This was back when Alex being gone was the worst thing that could happen to me, and I managed to endure a week of that because I had fixed in my brain the thought that at some point in the future we were going to get ice cream. But the moment was here, and I was barely able to focus on the fact that there even was a moment.

We sat in the corner of the ice cream parlor and she talked. She probably told me about her trip, but I couldn't understand any of the words. It was all I could do now to focus on the ice cream, the very thought of which had sustained me. Now it was my anchor to the real world, and Alex was just some dim memory, something that happened to someone else.

Later on she told me she had fond memories of that evening. "It was just so . . . so you, you know?" And I did know, but I don't think she really did. She didn't understand that this innocent plan we made helped me realize that the relationship I clung to so desperately was just an illusion--no more real than the fever dreams. And suddenly I wanted something tangible. I wanted something I could sink my teeth into, cold enough to make my head ache and send chills down my spine, sweet enough that that wouldn't stop me. She could never offer me anything more than an idea, I realized then, and somewhere in my heart I knew that ideas are just a prison.

Of course I'd never talk about this. It was a realization that took place subconsciously, and my waking mind spent all its energy trying to fight that realization. But everything changed from that point. All because we made plans.


results, pt. 1


It was always impossible to make plans with Eris. She was just one of those people who is made entirely of chaos--and that was probably part of the draw at first. Sure, she'd always stick to the letter of any plans I'd try to make, but there was hardly any point to it. She destroyed the spirit of the plans just by being there. So way back when I still called her 'porch girl' I started making these elaborate plans, just to see if she'd actually follow through with them. And no matter how convoluted she always kept them perfectly, and despite that the entire thing was ruined.

She reveled in the chaos, of course. She has this infuriating little smile she does when things go wrong, like it's just so exciting and why aren't I enjoying myself? I saw that smile a lot. Somehow, though everything went according to plan, nothing turned out the way I expected. I never really understood it then, but I think it was mostly just her reaction. Like she knew how I wanted her to react and she refused to follow the script. She had her own idea of a good time.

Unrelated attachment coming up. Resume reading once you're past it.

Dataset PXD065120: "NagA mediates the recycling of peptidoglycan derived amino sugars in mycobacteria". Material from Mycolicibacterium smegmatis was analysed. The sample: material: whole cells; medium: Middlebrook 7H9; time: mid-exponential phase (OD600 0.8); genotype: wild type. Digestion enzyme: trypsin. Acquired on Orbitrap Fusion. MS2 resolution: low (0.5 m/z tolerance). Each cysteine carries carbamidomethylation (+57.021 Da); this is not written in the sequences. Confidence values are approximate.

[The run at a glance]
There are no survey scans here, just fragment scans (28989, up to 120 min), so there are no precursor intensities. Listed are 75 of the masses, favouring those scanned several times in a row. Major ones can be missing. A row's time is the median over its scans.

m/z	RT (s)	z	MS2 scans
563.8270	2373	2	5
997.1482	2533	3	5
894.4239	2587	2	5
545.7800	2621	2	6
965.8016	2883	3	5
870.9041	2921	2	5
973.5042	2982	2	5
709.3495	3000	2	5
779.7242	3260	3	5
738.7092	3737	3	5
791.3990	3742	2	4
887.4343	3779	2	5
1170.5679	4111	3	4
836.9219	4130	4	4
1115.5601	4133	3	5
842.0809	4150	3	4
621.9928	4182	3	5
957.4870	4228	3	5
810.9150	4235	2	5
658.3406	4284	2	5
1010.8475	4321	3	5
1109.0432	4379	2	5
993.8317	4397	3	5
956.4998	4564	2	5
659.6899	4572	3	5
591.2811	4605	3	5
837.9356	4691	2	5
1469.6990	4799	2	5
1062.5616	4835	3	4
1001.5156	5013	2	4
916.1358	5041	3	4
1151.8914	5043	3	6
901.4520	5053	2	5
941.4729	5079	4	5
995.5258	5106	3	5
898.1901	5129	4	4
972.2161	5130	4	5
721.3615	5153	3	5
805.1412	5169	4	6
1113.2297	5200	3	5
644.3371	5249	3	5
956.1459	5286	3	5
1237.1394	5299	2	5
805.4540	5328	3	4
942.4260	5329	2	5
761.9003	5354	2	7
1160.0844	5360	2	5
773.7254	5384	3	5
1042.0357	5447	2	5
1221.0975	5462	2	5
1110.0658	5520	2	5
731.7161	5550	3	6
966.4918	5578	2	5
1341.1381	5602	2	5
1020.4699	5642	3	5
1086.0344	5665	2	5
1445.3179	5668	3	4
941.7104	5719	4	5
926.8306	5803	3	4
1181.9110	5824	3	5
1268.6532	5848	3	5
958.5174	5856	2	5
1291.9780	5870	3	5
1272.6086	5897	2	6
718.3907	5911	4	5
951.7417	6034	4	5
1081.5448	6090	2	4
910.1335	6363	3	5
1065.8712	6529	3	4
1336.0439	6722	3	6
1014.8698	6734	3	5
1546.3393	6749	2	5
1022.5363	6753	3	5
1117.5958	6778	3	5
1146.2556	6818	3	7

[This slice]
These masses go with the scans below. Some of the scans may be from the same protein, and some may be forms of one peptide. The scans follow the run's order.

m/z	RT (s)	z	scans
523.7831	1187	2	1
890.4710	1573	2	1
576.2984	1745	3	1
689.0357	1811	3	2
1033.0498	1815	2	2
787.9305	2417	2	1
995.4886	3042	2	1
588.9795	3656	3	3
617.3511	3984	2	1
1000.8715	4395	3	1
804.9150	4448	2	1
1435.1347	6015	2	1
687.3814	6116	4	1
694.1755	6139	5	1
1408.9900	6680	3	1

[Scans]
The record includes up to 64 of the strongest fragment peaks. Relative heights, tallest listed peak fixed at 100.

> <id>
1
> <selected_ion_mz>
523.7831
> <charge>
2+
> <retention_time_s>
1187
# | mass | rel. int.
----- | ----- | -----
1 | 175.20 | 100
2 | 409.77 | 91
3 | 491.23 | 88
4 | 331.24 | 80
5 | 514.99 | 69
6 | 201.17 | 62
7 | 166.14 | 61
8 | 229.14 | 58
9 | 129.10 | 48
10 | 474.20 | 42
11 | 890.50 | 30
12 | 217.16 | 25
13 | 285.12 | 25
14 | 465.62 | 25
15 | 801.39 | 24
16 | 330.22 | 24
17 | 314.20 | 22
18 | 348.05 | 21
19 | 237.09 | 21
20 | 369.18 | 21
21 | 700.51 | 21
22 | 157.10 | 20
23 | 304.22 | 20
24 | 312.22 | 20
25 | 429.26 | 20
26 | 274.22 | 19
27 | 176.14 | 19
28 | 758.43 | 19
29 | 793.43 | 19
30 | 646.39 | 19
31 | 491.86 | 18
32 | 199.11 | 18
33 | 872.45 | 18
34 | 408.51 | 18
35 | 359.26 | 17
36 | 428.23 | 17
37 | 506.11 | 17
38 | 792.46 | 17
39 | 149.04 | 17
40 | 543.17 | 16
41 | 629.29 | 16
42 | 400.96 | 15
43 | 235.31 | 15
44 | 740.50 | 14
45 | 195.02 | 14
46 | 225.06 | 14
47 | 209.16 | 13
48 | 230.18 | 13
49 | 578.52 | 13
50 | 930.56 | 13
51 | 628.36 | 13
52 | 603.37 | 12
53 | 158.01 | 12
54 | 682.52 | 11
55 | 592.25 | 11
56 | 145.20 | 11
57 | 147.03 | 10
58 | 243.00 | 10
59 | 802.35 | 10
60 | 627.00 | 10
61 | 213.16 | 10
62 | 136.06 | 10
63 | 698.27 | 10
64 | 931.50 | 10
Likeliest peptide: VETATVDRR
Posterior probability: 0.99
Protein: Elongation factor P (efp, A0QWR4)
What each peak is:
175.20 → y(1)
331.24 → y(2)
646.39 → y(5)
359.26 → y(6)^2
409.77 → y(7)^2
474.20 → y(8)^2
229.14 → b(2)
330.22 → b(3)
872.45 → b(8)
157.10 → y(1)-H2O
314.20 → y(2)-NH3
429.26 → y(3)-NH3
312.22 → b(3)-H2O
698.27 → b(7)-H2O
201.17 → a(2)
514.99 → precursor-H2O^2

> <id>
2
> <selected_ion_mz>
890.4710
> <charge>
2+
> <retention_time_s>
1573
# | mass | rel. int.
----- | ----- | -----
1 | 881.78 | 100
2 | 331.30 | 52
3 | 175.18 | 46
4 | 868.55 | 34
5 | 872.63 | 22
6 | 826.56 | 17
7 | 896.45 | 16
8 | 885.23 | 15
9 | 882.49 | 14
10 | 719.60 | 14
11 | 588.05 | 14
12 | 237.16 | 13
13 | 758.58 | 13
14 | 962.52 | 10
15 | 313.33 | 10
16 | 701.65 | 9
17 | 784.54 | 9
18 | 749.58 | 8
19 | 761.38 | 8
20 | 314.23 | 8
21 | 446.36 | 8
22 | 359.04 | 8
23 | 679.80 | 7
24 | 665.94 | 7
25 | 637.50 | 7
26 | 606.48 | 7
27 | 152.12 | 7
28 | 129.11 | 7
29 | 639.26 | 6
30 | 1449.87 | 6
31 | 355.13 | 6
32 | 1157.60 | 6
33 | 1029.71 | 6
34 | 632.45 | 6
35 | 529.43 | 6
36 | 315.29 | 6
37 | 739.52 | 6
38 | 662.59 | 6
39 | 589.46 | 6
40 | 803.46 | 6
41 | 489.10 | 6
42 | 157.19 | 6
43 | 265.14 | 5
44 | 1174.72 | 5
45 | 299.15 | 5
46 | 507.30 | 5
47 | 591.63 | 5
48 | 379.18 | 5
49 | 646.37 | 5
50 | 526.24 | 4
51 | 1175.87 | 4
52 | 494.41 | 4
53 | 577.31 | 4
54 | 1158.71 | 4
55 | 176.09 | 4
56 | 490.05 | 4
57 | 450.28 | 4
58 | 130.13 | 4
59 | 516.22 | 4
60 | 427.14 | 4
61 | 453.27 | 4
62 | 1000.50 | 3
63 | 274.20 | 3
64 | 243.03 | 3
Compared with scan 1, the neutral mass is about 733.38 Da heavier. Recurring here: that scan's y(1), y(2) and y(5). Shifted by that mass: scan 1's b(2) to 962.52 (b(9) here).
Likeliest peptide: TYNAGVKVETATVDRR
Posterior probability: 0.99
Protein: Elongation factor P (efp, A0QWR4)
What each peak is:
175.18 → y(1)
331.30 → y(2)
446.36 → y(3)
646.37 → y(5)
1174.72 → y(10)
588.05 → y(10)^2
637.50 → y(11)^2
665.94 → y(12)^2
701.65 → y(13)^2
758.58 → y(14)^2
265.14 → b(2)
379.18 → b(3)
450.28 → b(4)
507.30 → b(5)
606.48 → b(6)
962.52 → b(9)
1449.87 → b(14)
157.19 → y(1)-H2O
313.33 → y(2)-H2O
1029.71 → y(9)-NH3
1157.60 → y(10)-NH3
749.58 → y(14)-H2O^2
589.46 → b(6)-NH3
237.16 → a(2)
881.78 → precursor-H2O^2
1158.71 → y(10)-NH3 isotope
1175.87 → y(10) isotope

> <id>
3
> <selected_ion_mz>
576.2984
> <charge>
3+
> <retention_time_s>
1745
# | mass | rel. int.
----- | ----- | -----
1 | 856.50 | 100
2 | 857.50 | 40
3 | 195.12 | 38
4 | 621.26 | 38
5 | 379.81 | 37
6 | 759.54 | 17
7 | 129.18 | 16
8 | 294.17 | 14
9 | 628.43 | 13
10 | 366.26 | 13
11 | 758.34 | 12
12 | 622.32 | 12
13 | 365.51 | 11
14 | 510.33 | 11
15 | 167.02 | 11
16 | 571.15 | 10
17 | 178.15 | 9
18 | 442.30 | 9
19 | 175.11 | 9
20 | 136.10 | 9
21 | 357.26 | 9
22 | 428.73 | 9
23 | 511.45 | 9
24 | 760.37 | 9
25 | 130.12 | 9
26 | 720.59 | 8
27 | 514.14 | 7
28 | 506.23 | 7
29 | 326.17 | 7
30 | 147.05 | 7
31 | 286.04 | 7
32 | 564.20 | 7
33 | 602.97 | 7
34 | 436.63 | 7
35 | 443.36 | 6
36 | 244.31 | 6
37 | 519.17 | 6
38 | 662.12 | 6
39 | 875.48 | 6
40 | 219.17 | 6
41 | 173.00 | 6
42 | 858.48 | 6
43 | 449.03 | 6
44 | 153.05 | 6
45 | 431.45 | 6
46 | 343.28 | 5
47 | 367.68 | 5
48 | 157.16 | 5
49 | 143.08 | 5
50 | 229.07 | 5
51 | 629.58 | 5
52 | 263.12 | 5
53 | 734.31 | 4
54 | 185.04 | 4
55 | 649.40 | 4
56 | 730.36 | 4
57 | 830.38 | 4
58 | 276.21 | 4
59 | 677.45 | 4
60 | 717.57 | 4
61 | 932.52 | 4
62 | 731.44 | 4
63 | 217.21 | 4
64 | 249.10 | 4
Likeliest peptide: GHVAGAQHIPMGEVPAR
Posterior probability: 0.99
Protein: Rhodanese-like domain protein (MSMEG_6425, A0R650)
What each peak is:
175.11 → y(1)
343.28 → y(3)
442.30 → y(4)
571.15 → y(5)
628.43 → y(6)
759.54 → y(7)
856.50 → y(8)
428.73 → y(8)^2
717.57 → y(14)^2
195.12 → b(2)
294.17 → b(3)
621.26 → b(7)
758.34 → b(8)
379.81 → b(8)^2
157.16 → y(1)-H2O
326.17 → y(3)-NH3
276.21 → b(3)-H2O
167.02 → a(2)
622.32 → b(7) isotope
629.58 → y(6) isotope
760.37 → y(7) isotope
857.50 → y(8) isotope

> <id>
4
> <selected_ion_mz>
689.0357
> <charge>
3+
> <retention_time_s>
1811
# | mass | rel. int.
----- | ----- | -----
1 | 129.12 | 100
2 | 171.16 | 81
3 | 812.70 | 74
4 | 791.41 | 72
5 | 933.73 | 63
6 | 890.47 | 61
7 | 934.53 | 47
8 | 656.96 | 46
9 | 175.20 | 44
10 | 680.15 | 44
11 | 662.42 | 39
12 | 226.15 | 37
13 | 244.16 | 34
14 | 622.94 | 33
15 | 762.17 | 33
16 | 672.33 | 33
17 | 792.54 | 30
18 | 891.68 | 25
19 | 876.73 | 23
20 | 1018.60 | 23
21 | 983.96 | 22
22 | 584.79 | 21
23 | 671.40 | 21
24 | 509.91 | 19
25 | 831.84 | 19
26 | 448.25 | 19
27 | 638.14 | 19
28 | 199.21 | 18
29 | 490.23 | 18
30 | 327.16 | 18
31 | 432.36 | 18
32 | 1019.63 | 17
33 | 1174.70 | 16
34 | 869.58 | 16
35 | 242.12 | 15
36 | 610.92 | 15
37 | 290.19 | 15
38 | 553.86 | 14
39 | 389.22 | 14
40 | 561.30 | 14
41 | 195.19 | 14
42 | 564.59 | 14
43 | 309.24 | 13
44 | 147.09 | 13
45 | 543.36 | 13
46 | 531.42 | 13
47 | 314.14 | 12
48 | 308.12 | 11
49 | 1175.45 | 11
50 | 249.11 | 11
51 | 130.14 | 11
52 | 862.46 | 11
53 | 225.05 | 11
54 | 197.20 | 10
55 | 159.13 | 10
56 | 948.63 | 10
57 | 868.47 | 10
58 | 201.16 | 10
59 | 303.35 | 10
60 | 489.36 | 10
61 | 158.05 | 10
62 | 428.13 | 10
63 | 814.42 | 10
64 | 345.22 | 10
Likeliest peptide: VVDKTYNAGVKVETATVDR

The most infuriating thing is how often she was right. Her suggestions always stuck with me, as crazy and unpredictable as she was, while my own plans were utterly forgettable. I'm confident now she was quietly mocking me--no matter how intricate my plans, she could do better without thinking about it, without trying. But she would always, always give me a chance, even after the end had come and gone.


a prelude for october

October is actually the month where all of this started. I wrote seven ghost stories for October last month. Later, when I was talking about the ghost stories to a girl I'd never speak to again, she asked if I did something like that for every month. "I do now," I said. I tried to do something for November, but it didn't happen. Then I thought about it, and I decided that I wanted to do this project, with themes and counterpoints. May would be about life and November would be about death; then I filled in the rest of the months and have been tweaking that list ever since.

October didn't get much tweaking. April was always about plans and October was always about results. I don't think I'm using "results" in the typical sense of the word, though, because when I hear the word I think "he gets results!" But the results for these characters you've been getting to know all year aren't always good results, because they don't always make good plans. (Sometimes I'm not even sure good plans really exist.) Results are what happen when plans meet reality. The explosion that follows is sort of like the one that happens when matter comes into contact with antimatter.